April 21, 1917
The ice is still on the lakes but it’s flooding everywhere else. Especially by Potter Creek. Below Canoe Lake Station the creek turns into a narrow channel that drains into the lake and it’s this channel where the ice breaks first. Both Potter Creek and Joe Lake drain into Canoe Lake. Joe Lake Dam keeps the water lower but with Tea Lake Dam holding it back and the flow from Potter, the water level rises considerably. The islands in the lake, Big Wap, Little Wap, Gilmour and Cook used to be peninsulas.
The sun is strong today and it’s warmer than it’s been for awhile. There’s a bit of snow left but that’ll be gone today or tomorrow. There’s only snow left in the hills now.
I wrote a letter to Dr. MacCallum and then I walked up to Joe Lake Dam. The water is a sight to behold there. There’s ice out in the lake but it’s all broken up by the dam and the water’s pouring through with a thunder. The dam is holding its own but another year or two, it’ll need repair or it’ll be swept away.
I saw a beaver dam. It looked active with fresh chewed-through wood. I saw a wolf in the distance; no doubt scared away when I came. It’s looking for a meal of beavers. The birds are coming back in full force. The Gray Jays are quieter now because they are nesting. The geese and ducks are back and they are looking for open water. They are congregating near Potter Creek and Joe Lake dam the only two open spots of water. More than just beaver for dinner. It’s no wonder the wolves are hanging about.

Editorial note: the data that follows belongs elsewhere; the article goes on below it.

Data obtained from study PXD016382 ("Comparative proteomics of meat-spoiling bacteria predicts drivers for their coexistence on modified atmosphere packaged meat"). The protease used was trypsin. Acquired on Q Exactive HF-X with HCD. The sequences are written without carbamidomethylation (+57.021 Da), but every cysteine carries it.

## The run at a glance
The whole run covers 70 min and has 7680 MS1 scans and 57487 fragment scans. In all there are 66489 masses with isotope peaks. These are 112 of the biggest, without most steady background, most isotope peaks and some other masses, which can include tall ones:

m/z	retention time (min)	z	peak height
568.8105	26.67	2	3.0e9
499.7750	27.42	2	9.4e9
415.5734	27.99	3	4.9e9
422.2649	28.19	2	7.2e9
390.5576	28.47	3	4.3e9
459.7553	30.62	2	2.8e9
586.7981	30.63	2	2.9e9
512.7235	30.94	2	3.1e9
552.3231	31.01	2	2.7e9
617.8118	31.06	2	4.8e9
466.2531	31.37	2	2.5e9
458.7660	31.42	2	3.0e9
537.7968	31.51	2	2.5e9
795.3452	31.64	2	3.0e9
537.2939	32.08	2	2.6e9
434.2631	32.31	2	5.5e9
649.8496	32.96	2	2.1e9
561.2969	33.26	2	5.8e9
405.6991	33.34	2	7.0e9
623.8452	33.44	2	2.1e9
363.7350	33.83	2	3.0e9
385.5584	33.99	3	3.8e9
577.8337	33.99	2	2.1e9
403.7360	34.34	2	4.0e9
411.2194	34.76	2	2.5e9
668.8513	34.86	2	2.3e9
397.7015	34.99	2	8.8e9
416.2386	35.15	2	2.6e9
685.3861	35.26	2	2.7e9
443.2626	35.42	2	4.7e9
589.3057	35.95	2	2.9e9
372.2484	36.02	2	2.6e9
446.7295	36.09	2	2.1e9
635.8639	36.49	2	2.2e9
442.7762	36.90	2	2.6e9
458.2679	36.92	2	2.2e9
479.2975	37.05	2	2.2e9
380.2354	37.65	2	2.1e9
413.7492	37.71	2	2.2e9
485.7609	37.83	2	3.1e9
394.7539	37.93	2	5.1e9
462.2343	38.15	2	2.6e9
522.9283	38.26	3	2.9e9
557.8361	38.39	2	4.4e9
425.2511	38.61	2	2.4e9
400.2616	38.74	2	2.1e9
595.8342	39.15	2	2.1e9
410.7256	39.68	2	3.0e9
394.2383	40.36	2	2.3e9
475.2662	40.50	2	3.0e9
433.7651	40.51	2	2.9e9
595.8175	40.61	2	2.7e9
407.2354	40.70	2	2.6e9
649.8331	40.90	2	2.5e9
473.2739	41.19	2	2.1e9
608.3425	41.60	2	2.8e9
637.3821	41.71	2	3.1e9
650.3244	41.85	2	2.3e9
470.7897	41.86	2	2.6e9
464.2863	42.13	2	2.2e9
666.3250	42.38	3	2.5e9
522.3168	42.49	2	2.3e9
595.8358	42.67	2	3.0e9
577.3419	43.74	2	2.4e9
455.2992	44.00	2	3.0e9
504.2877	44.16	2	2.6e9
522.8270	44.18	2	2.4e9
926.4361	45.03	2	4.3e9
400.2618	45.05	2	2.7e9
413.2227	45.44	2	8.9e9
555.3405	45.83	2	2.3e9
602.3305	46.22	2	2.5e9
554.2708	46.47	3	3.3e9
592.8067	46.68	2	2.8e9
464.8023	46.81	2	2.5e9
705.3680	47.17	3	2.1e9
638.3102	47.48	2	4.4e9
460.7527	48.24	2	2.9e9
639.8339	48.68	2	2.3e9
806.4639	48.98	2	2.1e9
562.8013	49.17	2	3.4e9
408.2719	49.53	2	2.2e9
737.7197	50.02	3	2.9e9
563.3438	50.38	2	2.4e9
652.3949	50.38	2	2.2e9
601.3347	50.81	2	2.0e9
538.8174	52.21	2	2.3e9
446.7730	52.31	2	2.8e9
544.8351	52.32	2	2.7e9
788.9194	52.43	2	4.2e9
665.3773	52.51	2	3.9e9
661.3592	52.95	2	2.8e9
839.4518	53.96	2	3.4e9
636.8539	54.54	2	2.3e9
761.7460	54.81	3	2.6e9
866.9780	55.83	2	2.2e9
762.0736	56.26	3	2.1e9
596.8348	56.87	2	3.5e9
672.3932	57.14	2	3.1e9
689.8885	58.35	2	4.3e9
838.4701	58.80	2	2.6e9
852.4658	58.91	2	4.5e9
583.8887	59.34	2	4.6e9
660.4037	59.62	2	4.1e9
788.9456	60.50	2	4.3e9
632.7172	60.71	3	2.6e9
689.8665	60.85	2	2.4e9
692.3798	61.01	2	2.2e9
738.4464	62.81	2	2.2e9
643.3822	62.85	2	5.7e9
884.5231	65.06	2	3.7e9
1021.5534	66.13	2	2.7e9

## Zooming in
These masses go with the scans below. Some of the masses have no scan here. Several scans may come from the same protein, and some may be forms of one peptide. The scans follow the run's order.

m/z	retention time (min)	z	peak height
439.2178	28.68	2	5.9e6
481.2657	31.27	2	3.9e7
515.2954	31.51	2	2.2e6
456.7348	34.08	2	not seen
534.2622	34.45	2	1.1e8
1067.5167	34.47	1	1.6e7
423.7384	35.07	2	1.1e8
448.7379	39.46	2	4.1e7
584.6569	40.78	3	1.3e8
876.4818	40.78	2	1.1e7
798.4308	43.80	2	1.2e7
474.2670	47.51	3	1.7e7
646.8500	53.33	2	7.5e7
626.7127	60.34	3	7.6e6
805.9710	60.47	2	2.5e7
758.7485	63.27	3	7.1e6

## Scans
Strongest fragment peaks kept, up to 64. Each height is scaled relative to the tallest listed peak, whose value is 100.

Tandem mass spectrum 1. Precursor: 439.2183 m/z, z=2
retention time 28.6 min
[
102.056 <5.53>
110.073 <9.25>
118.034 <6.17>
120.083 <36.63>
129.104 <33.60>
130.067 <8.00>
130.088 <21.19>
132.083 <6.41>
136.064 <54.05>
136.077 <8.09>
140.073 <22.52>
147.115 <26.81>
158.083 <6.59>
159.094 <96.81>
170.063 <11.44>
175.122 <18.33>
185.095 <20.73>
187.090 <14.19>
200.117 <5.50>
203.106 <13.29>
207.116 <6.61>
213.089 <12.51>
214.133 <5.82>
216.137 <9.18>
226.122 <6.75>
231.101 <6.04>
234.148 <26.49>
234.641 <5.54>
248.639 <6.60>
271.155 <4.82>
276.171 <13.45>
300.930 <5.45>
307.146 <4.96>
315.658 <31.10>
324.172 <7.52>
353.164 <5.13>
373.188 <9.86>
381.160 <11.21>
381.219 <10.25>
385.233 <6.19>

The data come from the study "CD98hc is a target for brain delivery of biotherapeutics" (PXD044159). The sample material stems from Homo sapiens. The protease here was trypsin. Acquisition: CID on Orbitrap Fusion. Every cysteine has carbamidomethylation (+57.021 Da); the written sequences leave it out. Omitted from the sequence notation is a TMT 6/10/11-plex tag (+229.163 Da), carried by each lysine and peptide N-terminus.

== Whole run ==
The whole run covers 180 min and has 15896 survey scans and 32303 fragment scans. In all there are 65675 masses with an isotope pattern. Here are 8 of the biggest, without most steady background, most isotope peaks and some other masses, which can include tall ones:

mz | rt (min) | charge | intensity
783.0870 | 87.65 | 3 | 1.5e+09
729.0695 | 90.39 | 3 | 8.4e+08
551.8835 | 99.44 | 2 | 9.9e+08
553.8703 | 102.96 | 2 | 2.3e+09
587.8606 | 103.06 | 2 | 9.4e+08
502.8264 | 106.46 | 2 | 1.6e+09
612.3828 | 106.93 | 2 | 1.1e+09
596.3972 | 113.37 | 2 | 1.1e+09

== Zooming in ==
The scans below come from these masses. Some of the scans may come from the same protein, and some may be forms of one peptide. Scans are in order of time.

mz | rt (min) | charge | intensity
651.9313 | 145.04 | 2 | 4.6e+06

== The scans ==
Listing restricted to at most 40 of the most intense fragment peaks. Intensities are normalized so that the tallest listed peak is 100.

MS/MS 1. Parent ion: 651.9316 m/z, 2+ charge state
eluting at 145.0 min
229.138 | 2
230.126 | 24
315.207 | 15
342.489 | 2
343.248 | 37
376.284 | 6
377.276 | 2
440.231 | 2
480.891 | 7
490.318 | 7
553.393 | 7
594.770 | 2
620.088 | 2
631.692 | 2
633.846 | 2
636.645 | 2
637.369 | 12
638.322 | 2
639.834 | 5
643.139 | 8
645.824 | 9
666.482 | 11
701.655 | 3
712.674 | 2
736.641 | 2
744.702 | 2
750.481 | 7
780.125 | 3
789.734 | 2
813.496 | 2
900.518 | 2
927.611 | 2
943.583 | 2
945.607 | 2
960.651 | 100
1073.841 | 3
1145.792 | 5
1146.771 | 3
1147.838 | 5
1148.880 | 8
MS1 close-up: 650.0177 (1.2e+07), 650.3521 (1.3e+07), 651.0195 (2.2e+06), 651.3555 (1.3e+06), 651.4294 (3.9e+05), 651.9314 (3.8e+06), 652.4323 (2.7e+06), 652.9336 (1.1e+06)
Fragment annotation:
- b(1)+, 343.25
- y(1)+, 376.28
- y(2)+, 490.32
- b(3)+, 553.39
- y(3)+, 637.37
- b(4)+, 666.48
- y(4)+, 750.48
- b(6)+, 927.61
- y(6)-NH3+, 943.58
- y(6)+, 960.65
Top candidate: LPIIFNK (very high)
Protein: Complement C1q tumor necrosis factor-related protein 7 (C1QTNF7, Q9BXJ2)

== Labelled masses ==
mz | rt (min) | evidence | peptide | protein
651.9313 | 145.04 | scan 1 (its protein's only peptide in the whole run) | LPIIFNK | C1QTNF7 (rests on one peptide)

The wildflowers are starting to come, too. I see green shoots in the bush but nothing in bloom yet. If I see something I’ll bring them back to Daphne. She’ll be happy about that.
I could see some activity at Algonquin Hotel. The Colsons are washing the blankets and hanging them outside to dry. Mostly red blankets, but a few grey ones too. Makes for a nice display of colour set against weather-beaten log exterior of the hotel. Ed and Molly should be ready to be open by May 1. Back at Mowat Lodge, Annie will be washing the blankets soon and I need to get my camping blankets washed. It’s a two day affair to do the blankets spring washing so I’ll help her out. Shannon’s been promising one of those kerosene-powered washing machines from Eaton’s but my bet is that a Zeppelin will appear on the scene before the arrival of any domestic labour-saving device.
Mark Robinson said that more men and materiel will be coming through the Park. Mostly grain from out West but also some munitions and parts shipped in from the Lakes. It’s my guess that some parts will be coming in from the Kennedy Foundry in Owen Sound. Mark said the Battalions are coming in from all parts of the Dominion to be shipped out overseas in early June. Bartlett’s going to have his hands full making sure the trains get through. No more deaths in the Park I hope.
In the evening I sat by myself reading in the corner. I am feeling pleased with myself, looking at the sketches set out around the dining room. I’ve been up for nearly a month and I’ve made a sketch every day. I’ve scraped some but made another right after. If I keep this up until Victoria Day, I’ll have over sixty sketches. If Dr. MacCallum comes up, I could have my own Spring Exhibition. It would be a good way to celebrate.
One thought on “April 21, 1917 Washing the Blankets”
Interesting how Tom is fascinated with everything out side in nature.
I can relate to that.
Never heard of a kerosene powered washing machine
guess it’s like our propane frig and stove for off grid
guess I should be washing my blankets too, never done that.
“no more deaths in the park” – he hopes! Isn’t that prophetic?